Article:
Huntington's disease: clinical and chemical effects of choline administration

Ann Neurol. 1977 May;1(5):418-22. doi: 10.1002/ana.410010503.

Abstract

Choline (Ch) administration sequentially increases blood Ch, brain Ch, and brain acetylcholine (ACh) levels in the rat and might be useful in Huntington's disease, a brain disorder thought to be associated with deficient cholinergic tone. Ten patients with Huntington's disease took Ch orally (8 to 20 gm per day) after the extent of their disabilities had been documented by clinical examination, movies, and combined electromyogram-accelerometer recordings. Choline levels in blood and cerebrospinal fluid increased markedly during treatment with Ch, affirming that oral Ch administration increases the amount of ACh precursor delivered to the brain. Although some of the patients exhibited transient improvement in speech, balance, and gait, treatment with Ch failed to bring about consistent or lasting improvement in any of the subjects.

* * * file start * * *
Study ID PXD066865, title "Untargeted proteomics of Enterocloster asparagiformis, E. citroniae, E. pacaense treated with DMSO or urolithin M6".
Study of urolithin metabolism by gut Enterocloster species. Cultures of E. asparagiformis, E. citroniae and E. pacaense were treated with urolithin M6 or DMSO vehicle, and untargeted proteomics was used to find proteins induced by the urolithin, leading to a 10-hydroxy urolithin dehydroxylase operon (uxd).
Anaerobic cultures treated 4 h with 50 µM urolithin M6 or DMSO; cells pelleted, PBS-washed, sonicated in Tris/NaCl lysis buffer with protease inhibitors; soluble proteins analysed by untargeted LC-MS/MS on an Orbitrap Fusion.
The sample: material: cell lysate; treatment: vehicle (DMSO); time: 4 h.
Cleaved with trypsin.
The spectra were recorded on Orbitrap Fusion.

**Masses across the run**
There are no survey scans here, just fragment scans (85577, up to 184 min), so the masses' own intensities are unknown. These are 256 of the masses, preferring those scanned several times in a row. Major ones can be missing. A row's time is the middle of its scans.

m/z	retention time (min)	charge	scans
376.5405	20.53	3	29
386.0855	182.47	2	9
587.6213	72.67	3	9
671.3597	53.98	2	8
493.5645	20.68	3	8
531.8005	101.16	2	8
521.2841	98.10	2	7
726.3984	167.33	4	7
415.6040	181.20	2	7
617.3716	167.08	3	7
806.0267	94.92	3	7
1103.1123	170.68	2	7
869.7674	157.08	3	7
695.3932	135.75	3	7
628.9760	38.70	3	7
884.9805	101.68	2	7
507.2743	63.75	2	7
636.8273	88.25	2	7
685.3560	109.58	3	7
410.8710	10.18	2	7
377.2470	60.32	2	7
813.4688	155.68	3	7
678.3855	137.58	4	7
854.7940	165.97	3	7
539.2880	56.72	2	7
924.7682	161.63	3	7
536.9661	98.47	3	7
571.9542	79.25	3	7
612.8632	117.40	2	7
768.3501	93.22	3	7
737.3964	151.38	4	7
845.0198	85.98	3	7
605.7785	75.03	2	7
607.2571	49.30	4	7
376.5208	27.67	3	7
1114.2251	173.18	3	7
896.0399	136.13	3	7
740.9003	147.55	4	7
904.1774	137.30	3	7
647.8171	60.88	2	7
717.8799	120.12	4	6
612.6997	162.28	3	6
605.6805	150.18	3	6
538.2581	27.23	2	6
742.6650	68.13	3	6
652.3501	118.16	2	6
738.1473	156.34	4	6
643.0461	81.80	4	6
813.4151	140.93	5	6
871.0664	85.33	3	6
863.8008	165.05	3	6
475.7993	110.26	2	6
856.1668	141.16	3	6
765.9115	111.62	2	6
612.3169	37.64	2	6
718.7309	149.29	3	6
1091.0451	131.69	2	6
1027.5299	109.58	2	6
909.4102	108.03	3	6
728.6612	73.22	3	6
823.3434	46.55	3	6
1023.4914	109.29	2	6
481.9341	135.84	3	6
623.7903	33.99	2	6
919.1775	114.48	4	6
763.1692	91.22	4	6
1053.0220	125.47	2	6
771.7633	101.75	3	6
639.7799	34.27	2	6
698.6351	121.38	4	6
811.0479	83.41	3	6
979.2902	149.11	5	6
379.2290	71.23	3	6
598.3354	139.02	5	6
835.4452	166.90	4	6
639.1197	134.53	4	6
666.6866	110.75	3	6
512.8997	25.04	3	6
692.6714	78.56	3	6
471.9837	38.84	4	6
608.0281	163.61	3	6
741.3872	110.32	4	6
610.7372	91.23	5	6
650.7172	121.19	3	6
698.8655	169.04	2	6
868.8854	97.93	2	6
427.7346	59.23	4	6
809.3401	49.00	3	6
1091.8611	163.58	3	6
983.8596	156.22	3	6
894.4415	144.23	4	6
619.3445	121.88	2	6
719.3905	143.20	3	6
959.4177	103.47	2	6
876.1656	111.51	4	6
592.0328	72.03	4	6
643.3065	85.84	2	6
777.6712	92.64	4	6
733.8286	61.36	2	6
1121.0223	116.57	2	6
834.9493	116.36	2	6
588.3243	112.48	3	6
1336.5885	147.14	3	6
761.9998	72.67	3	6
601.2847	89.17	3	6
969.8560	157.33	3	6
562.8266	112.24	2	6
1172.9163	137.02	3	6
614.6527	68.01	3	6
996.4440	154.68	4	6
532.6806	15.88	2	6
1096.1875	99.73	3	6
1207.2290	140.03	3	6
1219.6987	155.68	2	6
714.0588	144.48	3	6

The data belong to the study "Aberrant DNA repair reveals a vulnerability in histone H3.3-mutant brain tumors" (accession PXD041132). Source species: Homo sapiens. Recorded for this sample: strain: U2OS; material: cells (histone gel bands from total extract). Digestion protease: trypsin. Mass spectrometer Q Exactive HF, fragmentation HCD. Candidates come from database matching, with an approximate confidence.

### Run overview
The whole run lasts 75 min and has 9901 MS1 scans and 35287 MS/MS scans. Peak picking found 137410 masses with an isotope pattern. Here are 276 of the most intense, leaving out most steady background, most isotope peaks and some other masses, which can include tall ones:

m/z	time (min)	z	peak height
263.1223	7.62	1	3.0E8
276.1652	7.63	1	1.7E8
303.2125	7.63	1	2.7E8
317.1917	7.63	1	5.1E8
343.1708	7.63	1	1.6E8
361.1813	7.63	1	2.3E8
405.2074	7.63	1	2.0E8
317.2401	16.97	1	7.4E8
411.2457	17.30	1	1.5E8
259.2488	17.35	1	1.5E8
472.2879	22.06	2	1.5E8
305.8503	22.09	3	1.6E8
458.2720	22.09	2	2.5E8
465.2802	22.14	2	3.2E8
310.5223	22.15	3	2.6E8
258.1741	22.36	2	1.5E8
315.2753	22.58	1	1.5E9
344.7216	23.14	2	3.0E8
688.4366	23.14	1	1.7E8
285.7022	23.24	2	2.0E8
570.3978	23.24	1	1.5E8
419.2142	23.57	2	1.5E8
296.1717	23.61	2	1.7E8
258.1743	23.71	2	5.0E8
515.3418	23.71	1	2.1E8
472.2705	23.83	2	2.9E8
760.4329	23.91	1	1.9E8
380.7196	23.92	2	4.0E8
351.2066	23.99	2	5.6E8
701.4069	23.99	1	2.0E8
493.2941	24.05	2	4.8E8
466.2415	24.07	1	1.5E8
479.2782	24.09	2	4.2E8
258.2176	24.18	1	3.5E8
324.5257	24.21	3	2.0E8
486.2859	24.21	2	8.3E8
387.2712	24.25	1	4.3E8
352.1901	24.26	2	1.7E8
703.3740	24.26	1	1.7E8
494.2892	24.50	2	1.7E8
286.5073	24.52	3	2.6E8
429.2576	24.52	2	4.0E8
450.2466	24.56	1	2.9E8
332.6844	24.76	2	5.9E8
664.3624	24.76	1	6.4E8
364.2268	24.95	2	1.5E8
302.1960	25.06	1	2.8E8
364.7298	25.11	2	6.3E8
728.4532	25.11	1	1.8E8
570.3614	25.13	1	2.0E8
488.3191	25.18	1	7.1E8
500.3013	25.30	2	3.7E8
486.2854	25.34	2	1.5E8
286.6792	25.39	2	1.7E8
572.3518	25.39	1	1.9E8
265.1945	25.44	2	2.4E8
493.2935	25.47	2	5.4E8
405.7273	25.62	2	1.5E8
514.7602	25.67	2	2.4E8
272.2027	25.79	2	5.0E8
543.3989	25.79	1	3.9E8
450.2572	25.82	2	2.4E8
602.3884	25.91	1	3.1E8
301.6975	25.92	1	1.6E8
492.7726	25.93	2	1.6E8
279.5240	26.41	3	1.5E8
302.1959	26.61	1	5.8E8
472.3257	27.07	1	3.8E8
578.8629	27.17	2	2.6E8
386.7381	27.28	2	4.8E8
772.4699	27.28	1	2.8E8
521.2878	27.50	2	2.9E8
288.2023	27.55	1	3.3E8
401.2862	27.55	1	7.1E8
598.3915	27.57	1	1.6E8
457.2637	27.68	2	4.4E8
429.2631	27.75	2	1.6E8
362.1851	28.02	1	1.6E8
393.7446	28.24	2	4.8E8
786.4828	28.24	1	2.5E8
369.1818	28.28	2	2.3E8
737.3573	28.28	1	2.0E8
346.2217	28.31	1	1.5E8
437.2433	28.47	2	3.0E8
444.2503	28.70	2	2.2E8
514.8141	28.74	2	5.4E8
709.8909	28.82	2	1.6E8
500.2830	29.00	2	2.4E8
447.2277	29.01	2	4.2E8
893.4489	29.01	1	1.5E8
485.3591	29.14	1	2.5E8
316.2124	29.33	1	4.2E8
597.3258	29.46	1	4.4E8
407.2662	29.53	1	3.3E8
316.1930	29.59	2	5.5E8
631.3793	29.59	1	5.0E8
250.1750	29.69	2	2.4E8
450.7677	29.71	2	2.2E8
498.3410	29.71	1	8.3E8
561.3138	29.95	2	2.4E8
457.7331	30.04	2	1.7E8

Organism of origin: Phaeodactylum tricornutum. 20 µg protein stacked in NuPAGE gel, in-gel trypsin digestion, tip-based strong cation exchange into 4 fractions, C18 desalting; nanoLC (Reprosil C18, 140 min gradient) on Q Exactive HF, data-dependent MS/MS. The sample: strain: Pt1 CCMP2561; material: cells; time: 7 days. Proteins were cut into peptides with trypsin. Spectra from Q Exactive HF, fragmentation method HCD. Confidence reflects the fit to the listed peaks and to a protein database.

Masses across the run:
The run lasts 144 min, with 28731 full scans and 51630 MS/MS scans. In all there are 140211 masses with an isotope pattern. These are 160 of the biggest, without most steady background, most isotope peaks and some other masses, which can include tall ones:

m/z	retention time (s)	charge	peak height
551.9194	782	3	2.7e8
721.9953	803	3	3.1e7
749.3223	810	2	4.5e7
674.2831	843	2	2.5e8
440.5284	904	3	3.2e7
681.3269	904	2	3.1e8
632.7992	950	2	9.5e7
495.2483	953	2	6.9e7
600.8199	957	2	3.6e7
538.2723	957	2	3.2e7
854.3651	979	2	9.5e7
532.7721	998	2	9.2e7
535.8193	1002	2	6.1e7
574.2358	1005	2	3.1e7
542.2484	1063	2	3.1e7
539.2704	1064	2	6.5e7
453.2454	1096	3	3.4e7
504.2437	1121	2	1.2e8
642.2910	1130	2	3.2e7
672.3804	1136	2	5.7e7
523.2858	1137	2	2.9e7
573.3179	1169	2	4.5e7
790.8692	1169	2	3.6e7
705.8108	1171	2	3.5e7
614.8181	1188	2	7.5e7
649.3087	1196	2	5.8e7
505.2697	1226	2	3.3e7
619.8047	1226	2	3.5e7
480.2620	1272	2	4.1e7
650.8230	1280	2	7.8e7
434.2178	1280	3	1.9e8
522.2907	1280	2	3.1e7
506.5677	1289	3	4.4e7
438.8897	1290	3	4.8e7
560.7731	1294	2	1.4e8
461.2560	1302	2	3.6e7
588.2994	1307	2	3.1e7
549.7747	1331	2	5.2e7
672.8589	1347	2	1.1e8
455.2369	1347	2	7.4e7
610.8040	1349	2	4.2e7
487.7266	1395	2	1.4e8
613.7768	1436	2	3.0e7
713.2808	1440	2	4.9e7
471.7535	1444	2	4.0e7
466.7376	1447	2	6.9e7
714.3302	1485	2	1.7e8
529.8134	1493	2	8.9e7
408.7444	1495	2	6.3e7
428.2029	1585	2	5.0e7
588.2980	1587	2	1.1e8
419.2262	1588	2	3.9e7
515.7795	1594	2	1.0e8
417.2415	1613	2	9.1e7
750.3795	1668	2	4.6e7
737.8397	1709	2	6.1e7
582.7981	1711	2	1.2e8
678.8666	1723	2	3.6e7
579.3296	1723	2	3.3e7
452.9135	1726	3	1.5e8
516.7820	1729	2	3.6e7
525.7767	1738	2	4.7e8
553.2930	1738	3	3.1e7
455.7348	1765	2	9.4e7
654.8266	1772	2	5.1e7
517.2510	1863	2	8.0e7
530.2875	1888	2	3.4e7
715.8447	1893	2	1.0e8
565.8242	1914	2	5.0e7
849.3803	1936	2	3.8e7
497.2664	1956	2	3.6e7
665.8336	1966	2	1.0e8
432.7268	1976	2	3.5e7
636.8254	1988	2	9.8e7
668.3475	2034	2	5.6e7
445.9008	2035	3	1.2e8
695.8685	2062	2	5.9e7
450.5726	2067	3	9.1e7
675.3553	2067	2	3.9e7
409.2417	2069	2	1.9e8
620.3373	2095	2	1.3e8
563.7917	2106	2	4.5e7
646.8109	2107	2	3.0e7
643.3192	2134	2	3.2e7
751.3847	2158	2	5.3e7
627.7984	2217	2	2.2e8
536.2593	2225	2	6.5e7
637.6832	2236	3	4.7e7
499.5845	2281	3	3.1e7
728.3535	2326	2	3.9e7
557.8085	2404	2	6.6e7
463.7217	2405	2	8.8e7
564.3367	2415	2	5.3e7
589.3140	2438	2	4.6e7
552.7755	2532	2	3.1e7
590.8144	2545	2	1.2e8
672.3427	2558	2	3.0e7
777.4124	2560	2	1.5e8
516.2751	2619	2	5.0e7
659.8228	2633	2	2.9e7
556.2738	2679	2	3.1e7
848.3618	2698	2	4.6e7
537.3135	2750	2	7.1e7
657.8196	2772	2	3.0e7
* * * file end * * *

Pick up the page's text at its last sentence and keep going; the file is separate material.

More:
Publication types

  • Research Support, U.S. Gov't, P.H.S.

MeSH terms

  • Acetylcholine / metabolism
  • Adult
  • Brain / metabolism*
  • Choline / metabolism
  • Choline / therapeutic use*
  • Dose-Response Relationship, Drug
  • Female
  • Humans
  • Huntington Disease / drug therapy*
  • Male
  • Middle Aged
  • Movement / drug effects

Substances

  • Choline
  • Acetylcholine